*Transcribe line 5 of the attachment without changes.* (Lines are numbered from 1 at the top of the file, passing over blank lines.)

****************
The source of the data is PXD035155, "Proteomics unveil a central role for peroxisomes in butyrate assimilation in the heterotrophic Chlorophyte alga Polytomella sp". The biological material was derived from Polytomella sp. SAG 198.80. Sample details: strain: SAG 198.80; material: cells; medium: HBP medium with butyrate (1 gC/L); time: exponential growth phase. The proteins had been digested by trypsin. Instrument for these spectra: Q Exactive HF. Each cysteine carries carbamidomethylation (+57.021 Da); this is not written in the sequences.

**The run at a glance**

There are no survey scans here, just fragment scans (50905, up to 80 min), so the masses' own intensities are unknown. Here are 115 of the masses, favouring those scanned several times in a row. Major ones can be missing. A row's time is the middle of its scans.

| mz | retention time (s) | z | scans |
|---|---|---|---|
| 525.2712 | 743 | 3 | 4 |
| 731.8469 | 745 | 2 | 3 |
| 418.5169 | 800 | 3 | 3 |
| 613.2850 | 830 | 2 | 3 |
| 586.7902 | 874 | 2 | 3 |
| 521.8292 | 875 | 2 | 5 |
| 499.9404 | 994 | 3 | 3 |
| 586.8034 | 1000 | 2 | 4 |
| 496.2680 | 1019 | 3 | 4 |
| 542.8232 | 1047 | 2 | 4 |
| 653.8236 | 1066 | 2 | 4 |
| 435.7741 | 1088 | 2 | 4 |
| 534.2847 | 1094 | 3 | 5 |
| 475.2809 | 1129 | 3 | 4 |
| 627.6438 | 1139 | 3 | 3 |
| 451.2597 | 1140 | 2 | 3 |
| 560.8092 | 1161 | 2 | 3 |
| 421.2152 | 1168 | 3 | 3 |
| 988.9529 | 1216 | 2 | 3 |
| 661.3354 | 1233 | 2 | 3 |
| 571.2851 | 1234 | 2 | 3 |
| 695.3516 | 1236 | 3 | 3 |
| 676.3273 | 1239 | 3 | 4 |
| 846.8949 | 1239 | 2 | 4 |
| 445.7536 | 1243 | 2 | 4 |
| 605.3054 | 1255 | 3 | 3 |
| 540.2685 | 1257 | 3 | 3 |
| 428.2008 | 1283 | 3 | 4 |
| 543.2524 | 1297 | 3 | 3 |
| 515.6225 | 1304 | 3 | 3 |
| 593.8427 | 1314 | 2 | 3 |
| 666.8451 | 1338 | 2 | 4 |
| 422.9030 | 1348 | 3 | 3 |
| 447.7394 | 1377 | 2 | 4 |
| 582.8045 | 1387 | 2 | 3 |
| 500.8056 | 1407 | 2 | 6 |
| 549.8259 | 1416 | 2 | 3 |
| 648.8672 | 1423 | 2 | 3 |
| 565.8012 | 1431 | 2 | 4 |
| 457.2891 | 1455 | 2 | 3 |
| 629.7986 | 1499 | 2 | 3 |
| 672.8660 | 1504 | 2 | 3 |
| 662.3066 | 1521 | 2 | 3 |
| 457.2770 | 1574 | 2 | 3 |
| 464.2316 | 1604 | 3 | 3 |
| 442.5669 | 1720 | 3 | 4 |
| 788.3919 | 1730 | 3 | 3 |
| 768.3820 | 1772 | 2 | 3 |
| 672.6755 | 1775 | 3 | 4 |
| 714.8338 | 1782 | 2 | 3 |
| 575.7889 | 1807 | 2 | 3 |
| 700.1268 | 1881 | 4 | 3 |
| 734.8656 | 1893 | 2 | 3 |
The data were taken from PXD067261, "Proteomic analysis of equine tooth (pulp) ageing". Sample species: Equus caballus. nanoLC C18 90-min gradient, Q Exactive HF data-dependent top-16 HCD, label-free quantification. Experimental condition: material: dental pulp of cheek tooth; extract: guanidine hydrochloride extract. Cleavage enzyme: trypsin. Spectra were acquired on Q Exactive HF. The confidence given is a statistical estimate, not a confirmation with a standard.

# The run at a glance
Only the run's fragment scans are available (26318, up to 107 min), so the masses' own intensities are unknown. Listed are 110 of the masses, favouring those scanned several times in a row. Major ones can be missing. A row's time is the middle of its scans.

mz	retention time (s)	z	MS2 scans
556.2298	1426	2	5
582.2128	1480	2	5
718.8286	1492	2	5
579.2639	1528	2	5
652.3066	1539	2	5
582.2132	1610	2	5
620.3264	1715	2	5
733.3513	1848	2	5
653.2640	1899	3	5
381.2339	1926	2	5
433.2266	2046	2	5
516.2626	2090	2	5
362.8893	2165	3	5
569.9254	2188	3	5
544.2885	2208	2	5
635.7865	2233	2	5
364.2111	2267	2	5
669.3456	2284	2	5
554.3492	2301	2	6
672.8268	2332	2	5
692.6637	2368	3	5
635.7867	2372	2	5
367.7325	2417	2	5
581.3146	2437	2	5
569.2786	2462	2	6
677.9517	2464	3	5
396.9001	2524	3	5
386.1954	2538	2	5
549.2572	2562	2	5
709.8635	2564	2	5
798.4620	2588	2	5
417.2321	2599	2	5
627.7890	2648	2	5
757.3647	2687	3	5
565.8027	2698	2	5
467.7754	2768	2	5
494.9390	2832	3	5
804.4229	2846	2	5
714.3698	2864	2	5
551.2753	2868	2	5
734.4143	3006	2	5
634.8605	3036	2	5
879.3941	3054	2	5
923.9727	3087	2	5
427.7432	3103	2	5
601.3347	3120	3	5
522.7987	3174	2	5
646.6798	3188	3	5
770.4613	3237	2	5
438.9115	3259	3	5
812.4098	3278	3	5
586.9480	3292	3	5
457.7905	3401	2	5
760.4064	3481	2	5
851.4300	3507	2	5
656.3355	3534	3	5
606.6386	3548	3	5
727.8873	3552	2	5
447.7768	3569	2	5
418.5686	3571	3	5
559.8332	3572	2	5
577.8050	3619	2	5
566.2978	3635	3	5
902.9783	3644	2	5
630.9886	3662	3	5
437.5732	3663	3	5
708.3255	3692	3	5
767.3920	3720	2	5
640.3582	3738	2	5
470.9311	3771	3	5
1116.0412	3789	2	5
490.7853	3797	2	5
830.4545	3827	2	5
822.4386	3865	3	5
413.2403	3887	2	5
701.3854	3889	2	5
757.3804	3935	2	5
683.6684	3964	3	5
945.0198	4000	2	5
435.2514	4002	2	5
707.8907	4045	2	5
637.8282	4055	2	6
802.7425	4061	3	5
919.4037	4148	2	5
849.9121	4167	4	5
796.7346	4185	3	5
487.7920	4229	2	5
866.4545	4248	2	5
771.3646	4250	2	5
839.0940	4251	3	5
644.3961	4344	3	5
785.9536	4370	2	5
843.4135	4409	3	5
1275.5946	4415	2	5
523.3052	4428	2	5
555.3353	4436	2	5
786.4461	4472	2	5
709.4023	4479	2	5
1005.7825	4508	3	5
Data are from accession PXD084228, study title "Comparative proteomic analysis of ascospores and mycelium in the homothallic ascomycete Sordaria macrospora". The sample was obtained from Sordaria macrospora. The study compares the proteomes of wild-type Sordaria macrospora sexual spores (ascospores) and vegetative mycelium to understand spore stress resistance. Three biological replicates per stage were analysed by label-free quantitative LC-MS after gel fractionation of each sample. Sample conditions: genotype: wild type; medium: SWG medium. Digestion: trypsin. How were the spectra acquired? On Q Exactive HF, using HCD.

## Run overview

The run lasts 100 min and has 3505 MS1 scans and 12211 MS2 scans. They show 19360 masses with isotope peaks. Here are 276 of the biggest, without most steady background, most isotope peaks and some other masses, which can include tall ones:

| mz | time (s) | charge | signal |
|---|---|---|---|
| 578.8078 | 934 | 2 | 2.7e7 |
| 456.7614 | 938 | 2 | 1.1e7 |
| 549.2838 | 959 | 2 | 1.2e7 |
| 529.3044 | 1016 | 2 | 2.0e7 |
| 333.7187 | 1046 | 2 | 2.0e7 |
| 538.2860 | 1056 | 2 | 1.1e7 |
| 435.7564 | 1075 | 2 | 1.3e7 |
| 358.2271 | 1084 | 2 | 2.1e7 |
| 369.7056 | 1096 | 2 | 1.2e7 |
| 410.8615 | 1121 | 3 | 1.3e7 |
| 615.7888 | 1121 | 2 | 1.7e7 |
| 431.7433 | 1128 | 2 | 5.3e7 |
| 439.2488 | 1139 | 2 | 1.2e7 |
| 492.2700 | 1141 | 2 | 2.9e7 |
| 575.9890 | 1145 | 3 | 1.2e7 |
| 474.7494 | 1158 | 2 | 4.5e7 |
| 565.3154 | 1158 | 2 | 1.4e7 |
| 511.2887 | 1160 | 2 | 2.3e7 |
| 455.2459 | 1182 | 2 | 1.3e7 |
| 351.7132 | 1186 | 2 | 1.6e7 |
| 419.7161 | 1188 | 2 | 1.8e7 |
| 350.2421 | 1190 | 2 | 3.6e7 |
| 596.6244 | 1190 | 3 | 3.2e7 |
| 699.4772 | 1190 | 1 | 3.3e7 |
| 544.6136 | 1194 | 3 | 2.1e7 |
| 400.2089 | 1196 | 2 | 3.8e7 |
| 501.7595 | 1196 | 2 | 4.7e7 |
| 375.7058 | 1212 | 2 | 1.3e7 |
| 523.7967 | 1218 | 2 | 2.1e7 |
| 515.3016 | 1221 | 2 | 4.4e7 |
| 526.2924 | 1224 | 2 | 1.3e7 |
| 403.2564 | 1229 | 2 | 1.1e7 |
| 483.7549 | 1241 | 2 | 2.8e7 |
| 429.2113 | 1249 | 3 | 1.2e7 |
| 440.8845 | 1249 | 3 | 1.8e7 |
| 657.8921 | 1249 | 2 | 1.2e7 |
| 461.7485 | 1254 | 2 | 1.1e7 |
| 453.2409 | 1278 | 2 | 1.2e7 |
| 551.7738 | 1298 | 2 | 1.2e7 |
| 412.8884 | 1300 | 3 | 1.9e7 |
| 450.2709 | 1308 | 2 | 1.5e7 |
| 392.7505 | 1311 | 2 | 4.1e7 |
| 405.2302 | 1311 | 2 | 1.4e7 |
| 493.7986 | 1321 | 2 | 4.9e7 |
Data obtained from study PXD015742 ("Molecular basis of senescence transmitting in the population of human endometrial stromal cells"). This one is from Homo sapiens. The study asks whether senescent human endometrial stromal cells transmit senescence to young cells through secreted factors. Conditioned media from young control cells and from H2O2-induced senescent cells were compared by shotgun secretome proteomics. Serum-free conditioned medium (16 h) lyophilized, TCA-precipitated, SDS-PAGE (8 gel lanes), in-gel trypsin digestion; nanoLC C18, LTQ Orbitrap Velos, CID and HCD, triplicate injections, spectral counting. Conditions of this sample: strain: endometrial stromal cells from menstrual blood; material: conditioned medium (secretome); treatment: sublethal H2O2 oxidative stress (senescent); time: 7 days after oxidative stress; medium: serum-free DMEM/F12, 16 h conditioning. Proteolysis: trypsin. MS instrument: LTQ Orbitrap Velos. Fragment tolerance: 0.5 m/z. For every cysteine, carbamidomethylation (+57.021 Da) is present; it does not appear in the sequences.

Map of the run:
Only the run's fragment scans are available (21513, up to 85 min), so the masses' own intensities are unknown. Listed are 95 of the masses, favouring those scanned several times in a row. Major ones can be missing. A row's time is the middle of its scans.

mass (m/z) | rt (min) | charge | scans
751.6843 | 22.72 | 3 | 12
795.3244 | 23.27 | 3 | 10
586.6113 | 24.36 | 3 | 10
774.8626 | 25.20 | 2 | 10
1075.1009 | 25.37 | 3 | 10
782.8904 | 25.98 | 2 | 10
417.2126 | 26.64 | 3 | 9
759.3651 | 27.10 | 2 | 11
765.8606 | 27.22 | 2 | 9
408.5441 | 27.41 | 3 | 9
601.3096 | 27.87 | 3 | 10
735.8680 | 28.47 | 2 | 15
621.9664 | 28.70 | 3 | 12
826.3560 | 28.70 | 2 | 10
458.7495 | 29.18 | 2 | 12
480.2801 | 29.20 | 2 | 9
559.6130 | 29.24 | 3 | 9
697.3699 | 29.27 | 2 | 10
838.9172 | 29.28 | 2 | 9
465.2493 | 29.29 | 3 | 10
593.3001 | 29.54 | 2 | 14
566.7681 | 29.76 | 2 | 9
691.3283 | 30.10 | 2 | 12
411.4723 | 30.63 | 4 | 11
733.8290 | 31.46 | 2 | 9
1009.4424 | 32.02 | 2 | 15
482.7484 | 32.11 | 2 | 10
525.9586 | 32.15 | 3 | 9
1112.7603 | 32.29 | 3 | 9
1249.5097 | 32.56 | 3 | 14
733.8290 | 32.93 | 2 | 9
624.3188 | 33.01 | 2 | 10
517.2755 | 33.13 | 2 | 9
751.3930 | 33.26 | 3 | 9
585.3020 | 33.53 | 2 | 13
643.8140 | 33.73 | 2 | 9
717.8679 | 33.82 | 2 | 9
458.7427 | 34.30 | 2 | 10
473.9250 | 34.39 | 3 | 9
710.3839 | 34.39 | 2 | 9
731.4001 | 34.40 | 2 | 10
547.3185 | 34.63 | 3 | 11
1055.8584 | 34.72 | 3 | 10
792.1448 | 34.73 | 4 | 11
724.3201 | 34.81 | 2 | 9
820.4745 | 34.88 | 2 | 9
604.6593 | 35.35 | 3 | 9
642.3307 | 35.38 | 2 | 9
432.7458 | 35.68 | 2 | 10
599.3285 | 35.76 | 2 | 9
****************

|---|---|---|---|